'Can be partners with US in peace but never in conflict,' says PM Imran in wide-ranging NA budget speech

Published June 30, 2021
Prime Minister Imran Khan speaks in the National Assembly on Wednesday. — Photo courtesy: PM Imran's Instagram
Prime Minister Imran Khan speaks in the National Assembly on Wednesday. — Photo courtesy: PM Imran's Instagram

Prime Minister Imran Khan on Wednesday strongly emphasised that Pakistan could be "partners with the United States in peace but never in conflict" and criticised past policies that had led to Pakistan joining the US war on terror in Afghanistan.

He made the comments during a wide-ranging speech in the National Assembly, a day after the budget for the new fiscal year was approved with a majority vote.

"When we gave so many services, did they (US) praise us or acknowledge our sacrifices? Instead, they called us a hypocrite and blamed us. Instead of appreciating us, Pakistan was bad-mouthed."

Read: 'US couldn’t win the war from inside Afghanistan after 20 years — how would it do it from bases in Pakistan?'

The prime minister said that as a Pakistani, he had never felt more "insulted" than when Pakistan decided to join the United States war on terror. "We decided to become a front line state for the American war on terror. I questioned repeatedly, what did we have to do with the war?"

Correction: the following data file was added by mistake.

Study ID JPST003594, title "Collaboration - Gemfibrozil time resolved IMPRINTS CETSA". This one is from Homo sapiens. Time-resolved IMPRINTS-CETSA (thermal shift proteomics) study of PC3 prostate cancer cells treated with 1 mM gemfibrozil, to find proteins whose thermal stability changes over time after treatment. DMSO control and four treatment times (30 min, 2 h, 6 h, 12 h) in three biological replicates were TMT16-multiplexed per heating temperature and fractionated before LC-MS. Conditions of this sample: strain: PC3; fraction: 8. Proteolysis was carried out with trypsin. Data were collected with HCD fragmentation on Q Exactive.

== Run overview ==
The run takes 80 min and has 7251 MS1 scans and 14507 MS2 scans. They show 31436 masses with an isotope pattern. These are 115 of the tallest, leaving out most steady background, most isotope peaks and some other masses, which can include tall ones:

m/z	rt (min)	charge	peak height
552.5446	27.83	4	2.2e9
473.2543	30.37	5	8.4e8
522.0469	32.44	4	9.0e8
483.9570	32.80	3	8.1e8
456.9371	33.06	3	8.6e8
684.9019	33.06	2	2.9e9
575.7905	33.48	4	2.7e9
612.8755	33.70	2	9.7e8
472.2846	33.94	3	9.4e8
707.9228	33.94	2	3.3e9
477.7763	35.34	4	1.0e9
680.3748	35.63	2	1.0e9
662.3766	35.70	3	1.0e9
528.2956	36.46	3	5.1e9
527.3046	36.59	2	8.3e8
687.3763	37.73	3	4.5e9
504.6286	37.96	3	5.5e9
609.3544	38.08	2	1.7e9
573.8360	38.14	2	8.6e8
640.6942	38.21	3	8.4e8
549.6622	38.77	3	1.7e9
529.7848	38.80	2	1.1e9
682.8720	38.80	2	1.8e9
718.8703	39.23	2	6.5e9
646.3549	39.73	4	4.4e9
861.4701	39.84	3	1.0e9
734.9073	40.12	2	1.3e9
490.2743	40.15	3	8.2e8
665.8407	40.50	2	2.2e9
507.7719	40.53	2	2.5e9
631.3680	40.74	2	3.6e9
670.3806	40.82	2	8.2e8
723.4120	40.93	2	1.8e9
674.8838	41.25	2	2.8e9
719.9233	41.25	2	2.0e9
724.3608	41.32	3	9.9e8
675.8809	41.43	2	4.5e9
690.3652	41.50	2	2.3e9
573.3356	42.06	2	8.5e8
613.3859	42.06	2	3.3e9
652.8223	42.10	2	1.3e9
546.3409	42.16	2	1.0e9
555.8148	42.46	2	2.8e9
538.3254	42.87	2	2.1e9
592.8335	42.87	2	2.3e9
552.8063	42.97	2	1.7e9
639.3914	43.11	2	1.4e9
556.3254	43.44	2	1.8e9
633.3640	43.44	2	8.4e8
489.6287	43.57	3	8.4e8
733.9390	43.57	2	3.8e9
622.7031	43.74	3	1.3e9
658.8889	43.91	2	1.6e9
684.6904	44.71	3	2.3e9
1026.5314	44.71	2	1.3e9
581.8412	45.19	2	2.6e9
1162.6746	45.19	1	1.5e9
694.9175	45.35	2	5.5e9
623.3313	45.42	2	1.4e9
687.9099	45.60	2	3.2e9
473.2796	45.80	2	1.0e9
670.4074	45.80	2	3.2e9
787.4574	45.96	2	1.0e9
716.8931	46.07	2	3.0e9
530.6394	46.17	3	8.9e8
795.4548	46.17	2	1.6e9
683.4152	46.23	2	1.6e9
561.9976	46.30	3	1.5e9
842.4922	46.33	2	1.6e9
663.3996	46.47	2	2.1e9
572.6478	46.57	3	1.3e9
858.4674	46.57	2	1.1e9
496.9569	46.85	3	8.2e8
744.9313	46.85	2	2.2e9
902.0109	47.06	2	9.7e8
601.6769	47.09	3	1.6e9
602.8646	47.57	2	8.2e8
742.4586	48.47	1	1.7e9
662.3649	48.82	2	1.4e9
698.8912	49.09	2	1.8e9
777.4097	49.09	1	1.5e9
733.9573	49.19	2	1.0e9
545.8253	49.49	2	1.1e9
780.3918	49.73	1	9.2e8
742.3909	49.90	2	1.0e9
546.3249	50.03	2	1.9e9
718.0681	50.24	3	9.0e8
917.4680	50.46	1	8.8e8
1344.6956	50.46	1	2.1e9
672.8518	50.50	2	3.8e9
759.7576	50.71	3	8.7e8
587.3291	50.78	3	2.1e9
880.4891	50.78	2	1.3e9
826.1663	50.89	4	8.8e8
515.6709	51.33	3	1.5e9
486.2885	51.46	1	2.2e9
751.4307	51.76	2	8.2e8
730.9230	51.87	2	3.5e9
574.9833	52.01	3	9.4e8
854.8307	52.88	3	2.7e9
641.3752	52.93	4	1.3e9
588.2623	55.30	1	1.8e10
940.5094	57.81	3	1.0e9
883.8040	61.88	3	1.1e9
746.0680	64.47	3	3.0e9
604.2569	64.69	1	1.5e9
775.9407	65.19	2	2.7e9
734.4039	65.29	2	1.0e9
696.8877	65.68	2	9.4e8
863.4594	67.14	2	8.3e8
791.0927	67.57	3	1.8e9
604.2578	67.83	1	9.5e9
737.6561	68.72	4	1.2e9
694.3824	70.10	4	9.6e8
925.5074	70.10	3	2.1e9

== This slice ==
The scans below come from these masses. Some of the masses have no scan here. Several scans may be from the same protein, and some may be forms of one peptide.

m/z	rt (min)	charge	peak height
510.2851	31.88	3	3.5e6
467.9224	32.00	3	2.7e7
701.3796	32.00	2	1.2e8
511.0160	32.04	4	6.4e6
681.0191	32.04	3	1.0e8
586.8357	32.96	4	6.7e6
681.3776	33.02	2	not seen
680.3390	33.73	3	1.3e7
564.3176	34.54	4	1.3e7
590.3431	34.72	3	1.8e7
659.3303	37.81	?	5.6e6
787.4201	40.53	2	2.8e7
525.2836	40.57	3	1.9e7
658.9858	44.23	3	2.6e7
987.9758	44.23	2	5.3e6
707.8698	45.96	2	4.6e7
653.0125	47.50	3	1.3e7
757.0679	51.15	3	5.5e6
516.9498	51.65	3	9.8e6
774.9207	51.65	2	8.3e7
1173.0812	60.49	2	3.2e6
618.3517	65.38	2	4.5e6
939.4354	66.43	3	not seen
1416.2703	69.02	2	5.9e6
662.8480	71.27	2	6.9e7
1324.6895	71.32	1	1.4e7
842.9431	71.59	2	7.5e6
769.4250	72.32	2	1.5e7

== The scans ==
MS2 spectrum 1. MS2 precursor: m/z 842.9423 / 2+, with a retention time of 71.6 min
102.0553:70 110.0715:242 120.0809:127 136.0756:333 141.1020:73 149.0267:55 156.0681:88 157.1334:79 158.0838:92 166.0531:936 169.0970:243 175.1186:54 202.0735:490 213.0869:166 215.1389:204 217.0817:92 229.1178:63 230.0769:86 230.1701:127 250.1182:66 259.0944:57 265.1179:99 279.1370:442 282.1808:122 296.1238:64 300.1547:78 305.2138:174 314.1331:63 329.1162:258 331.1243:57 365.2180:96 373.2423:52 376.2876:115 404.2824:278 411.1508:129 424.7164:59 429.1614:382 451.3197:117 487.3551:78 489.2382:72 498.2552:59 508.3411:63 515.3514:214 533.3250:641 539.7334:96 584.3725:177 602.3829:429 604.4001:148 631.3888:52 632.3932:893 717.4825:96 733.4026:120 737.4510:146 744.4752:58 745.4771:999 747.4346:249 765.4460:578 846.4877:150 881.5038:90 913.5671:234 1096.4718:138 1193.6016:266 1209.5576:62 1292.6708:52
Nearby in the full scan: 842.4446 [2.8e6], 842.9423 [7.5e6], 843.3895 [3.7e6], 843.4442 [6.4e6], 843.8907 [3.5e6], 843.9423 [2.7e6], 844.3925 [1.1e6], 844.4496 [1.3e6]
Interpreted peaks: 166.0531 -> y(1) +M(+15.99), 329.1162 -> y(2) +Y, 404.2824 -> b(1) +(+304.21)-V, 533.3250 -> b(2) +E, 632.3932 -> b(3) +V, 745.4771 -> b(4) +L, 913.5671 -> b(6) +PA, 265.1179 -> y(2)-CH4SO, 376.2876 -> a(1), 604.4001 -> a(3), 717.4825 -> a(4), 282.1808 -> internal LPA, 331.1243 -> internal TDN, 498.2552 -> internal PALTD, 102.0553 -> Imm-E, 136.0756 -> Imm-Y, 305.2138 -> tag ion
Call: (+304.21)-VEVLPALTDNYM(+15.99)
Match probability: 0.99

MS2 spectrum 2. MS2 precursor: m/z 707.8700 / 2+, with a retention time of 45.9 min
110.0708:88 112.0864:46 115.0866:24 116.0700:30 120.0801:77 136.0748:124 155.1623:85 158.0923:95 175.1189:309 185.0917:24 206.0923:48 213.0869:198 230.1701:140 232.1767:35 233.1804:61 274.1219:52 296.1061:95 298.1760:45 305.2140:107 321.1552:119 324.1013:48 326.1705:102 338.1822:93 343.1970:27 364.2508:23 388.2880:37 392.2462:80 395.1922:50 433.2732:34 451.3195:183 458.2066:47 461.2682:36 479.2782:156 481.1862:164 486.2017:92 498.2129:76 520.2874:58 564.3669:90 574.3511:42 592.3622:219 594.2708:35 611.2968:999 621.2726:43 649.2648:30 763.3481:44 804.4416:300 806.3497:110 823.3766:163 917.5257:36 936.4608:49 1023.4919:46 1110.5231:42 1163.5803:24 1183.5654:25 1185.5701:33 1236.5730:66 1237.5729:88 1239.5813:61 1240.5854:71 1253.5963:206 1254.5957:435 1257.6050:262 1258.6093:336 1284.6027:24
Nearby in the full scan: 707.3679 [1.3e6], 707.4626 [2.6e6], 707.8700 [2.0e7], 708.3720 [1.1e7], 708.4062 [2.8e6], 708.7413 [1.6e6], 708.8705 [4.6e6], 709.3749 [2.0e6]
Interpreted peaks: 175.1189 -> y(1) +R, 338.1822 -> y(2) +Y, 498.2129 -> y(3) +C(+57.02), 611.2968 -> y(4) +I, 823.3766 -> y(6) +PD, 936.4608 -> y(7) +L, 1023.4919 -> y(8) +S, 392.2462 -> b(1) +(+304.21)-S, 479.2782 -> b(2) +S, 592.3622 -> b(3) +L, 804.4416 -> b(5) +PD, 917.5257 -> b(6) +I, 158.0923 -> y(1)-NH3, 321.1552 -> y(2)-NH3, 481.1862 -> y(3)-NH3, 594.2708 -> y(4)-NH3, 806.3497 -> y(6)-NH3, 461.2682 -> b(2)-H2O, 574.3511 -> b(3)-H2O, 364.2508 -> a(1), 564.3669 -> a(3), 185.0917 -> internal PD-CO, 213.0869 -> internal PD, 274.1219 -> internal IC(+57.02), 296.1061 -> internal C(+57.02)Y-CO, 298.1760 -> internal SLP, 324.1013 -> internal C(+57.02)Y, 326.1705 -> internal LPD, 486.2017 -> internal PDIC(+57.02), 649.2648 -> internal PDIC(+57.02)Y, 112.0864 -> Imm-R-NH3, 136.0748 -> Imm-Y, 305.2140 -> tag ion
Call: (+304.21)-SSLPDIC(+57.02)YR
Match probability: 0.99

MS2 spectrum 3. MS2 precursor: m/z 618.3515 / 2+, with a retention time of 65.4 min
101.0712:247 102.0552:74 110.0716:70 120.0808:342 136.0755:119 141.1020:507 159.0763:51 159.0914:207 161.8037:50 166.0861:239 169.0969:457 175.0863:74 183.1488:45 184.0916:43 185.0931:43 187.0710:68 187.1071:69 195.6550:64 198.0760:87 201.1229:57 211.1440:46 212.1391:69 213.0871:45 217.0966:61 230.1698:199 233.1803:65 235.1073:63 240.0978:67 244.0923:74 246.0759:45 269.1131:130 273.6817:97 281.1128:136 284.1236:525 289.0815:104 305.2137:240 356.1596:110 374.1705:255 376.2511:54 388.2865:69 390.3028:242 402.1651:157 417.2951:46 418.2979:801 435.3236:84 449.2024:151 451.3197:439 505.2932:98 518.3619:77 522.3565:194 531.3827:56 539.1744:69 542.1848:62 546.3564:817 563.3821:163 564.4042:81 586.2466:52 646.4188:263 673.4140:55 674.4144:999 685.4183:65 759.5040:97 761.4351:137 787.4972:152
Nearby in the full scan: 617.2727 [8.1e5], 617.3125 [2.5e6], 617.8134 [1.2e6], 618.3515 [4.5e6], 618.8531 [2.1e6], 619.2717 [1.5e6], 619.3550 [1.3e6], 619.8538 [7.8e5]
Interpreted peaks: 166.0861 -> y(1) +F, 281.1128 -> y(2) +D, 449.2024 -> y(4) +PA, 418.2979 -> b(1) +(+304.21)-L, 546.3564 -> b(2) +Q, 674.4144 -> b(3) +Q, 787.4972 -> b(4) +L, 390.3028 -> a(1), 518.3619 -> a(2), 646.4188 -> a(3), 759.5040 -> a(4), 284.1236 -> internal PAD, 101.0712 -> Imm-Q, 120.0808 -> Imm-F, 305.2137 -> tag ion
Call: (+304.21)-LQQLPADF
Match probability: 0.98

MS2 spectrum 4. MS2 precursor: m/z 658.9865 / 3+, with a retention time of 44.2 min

He said he wanted the nation to remember that period forever and the "idiocy" of the policies at the time.

"Does any country get involved in another's [war] and lose 70,000 lives?" he asked. "What they (US) said, we kept doing. [Former president Pervez] Musharraf said in his book that he took money and sent people to Guantanamo [Bay jail].

"The matter did not stop there, they (US) ordered us to send our army to tribal areas. We sent our army to tribal areas. They were our people. What was the result of that?" he questioned. "I was called Taliban Khan when I said this was wrong."